Utah's real gross state product in 2012 was estimated to be $111,808 which was $75,632 and 40% lower than the national state average, $187,440. Utah has the 33rd highest GSP out of the 50 states.
Although the land in Utah is not particularly well-suited to farming overall, the original settlers of the state, the Mormons, were determined to use the land for agriculture. They also hoped that the difficulties of successfully farming this arid land would discourage others from settling in the area. Major crops grown today in Utah include hay, corn, barley and wheat, but the majority of the state's agricultural income comes from livestock including sheep, cattle, dairying and poultry.
Ironically, the state is rich in natural resources, particularly, for mining, but the leaders of the Mormon Church discouraged followers from pursuing its development. Therefore, it has been primarily non-Mormons who have become involved in the mining industry. Utah is a leading producer of copper, gold, silver, lead, zinc, and molybdenum. The state also has rich oil shale deposits and low-sulfur coal.
The Mormon Church has also distrusted industrialization, but the establishment of defense plants and military installations in the state during World War II spurred growth in this area. Close to iron, coal and limestone, Provo has become a steel center. Utah has become a center for aerospace research and the production of missiles, spacecraft, computer hardware and software, and electronic systems. Most recently, tourism has become another leading industry in Utah, with Salt Lake City hosting the 2002 Winter Olympics.
Cattle, dairy products, hay, turkeys.
Machinery, aerospace, mining, food processing, electric equipment, tourism.
Trade replaced government as the leading employer in Utah in 1980. Nearly 14% of personal income in the state was derived from government sources in 1995, a proportion increased to 14.7% by 1997. With more than 70% of Utah lands under US control and some 37,750 civilian workers on federal payrolls—and others employed by defense industries or the military—the federal presence in Utah is both a major economic force and a controversial political issue. On the one hand, elected officials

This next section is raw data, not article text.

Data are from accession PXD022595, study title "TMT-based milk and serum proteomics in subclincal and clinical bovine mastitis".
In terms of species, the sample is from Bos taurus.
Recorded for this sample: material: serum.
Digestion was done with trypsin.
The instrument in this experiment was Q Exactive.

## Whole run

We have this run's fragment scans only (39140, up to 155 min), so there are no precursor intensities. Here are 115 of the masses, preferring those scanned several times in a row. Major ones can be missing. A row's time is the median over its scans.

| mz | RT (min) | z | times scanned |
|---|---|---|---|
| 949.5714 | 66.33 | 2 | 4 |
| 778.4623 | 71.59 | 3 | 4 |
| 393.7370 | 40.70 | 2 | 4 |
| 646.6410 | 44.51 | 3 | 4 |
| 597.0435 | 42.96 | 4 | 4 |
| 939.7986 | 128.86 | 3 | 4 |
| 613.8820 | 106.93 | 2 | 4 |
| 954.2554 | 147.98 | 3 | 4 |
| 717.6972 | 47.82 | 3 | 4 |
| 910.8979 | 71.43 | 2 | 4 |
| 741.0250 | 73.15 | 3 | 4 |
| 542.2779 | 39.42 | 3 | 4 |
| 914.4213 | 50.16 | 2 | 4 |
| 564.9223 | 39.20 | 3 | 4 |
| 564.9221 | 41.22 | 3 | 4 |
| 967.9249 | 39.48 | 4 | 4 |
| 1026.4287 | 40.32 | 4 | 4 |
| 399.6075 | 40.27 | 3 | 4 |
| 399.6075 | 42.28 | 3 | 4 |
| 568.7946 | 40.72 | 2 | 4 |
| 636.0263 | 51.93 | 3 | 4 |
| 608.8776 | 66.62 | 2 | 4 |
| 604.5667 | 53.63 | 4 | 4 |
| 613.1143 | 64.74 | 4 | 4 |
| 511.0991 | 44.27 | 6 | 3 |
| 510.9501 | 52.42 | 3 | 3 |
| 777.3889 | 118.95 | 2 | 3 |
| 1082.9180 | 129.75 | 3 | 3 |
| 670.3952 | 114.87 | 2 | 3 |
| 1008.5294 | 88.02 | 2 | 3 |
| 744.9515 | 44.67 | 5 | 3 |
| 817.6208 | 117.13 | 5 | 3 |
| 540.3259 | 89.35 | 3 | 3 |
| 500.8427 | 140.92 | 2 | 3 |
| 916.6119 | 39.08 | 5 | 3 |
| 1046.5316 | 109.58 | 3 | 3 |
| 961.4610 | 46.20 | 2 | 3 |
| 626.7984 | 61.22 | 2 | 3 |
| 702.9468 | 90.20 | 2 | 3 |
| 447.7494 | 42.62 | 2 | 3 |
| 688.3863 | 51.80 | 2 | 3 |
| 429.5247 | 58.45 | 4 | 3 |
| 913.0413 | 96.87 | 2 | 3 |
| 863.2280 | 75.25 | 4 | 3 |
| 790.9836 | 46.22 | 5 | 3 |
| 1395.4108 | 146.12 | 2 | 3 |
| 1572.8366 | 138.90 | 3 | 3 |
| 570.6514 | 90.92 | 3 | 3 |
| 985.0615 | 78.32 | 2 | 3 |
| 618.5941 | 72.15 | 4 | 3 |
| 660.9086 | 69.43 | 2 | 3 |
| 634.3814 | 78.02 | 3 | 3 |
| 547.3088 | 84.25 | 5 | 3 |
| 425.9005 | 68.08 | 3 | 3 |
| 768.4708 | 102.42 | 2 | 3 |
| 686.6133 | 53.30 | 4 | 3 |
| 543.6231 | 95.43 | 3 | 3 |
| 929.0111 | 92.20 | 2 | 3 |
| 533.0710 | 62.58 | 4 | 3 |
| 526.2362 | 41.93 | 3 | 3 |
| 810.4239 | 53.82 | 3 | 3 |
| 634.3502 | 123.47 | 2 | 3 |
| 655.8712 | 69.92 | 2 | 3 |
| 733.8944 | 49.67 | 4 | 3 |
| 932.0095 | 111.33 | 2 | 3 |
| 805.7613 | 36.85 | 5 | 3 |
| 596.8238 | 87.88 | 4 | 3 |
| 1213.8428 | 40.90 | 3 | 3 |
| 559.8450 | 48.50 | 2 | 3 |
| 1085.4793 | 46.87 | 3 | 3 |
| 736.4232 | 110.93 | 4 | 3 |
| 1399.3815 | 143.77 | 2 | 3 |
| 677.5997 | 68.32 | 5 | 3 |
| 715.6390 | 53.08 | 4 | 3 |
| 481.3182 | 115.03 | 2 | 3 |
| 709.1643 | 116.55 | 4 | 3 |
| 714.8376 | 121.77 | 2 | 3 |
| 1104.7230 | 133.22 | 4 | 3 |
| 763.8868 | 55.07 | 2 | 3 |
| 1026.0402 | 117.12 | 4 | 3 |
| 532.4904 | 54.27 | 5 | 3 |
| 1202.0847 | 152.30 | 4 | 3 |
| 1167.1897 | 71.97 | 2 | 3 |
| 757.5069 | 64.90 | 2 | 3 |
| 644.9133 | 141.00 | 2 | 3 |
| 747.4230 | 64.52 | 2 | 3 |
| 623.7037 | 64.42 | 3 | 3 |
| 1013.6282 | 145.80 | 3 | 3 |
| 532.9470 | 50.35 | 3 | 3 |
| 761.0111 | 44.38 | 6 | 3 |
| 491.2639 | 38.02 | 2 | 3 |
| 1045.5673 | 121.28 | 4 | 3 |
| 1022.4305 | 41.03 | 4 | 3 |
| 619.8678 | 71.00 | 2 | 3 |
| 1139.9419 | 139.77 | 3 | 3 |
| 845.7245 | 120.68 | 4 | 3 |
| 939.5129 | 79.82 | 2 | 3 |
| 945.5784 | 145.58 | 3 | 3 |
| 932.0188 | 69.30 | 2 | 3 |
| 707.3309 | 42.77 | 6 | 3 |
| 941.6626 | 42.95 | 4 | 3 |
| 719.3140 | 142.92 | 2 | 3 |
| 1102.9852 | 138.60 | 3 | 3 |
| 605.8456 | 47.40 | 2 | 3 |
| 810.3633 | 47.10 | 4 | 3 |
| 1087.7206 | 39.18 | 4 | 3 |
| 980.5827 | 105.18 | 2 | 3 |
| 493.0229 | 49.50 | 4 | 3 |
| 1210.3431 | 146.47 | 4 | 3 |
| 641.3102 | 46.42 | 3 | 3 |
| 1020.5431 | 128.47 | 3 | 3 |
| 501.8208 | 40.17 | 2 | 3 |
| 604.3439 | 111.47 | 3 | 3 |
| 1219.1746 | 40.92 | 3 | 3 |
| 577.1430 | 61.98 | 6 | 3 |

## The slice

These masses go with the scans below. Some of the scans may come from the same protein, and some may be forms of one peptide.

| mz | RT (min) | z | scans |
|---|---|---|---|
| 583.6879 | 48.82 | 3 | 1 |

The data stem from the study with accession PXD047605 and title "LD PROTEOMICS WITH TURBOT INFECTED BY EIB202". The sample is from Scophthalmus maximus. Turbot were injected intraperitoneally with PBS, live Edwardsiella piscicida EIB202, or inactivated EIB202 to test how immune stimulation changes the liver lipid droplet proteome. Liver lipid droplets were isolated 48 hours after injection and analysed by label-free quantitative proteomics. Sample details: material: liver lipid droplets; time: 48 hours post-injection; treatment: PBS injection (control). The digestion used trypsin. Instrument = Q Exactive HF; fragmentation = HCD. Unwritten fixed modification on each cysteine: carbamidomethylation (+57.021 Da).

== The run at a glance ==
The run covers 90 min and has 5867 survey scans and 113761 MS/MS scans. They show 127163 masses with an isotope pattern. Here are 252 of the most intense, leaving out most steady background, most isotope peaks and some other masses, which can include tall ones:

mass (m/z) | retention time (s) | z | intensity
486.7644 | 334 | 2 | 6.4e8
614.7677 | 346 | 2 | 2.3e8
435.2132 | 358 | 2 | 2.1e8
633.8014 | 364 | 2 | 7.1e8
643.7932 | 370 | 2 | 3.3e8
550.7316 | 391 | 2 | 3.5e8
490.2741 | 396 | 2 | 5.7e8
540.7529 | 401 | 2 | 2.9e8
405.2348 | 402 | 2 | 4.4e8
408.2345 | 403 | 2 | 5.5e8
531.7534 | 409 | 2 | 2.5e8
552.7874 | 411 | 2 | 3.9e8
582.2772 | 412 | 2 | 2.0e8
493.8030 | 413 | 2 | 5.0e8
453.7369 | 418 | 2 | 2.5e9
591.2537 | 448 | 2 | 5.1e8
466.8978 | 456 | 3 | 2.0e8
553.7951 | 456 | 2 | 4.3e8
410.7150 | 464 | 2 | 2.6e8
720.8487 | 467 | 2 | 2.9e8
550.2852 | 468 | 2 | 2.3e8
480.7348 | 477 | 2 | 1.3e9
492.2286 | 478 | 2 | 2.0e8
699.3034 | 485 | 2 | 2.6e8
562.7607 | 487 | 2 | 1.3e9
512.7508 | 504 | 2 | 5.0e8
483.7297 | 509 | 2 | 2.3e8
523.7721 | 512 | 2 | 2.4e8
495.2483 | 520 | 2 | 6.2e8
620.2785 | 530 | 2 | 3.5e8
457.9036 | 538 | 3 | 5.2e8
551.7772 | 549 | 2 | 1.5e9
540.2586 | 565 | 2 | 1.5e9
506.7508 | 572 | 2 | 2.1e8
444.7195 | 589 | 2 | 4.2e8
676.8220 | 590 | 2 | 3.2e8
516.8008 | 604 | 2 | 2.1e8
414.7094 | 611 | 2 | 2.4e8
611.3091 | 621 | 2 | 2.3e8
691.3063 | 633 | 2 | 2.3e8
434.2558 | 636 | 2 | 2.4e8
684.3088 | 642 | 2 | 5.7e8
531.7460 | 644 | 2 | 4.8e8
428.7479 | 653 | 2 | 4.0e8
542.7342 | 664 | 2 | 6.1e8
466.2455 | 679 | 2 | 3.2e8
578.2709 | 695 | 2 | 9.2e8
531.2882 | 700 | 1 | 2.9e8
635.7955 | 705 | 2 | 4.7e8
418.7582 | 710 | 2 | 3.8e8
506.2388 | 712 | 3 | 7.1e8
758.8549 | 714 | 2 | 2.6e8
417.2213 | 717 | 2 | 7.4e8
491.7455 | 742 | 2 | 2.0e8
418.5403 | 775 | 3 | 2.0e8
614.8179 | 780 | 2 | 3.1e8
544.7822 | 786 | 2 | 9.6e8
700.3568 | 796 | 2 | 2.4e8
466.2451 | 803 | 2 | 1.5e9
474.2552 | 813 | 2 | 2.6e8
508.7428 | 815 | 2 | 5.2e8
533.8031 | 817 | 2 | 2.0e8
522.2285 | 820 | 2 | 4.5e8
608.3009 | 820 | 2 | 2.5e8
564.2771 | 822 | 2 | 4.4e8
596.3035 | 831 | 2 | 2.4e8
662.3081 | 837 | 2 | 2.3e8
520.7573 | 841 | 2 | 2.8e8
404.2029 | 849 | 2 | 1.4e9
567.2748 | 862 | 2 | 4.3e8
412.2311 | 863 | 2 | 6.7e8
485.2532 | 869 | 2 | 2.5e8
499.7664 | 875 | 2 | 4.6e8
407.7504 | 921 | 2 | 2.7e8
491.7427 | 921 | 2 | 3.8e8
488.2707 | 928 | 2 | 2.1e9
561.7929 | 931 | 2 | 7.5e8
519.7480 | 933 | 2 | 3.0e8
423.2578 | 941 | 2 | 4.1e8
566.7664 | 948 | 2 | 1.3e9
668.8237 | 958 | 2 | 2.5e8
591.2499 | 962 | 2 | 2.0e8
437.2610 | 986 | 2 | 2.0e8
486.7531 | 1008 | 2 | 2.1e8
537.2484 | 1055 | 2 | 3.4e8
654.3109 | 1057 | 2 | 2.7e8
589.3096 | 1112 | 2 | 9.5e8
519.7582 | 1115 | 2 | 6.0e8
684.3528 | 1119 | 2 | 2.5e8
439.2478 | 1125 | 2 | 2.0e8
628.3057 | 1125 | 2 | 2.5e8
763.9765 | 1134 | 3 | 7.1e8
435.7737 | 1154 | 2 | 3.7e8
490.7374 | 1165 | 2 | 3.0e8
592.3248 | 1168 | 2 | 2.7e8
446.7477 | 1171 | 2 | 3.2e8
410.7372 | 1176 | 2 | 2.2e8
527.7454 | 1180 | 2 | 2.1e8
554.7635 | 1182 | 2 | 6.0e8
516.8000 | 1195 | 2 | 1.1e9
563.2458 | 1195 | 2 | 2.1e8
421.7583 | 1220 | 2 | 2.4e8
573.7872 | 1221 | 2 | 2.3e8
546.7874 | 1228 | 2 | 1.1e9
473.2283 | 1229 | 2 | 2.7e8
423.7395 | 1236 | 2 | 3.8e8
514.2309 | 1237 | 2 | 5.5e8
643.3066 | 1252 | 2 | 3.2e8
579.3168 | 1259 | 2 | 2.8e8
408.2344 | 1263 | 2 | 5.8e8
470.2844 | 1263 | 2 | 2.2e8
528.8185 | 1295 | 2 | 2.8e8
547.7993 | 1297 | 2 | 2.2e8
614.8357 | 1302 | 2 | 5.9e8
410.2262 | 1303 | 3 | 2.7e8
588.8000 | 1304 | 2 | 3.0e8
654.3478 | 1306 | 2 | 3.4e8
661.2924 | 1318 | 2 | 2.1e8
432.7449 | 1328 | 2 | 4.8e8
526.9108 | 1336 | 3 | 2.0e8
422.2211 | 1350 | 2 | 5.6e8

have sought federal funds for mammoth reclamation and power projects. On the other hand, they resent many federal programs concerned with social welfare, land use, or environmental protection. Employment in the 1990s shifted away from agriculture, mining, transportation, and communications toward government, trade, and service occupations, and to a much lesser extent, manufacturing. Utah suffered disproportionately from cuts in the federal military budget in the early nineties, but from
1997 to 2001, output from the government sector increased 27%, including a 30.7% increase from federal operations, civilian and military. Even stronger growth was shown in other service sectors, with financial services up 55%, and general services up 33.8%. Output from Utah's manufacturing sector increased 18% between 1997 and 2000, increasing its share in the gross state product from 14.1% to 15.6%, but then plummeted 11.7% in the national recession and slowdown of 2001, reducing its
share in total state output to 11.5%. In 2002, Utah ranked seventh in the nation in job losses. Construction jobs were down 7% in part because of the end of work for the 2002 Winter Olympics held in Utah. Manufacturing jobs in December 2002 were down 3.2% year-on-year, and the loss of high-paying jobs in high-tech and venture capital fields was seriously impacting personal income in the state. As of September 2002, personal bankruptcy filings had increased 15% over the year before, as
Utah continued to have among the highest foreclosure start and bankruptcy rates in the country.
In 2001, Utah's gross state product gross state product was $70.4 billion, the 33rd largest among the states, to which general services contributed $14.5 billion; general services, $14.1 billion; trade, $11.2 billion; government, $10.3 billion; manufacturing, $8.1 billion; transportation and public utilities, $85.6 billion, and construction, $4.4 billion. The public sector in 2001 constituted 14.7% of gross state product, compared to the 12% average for the states.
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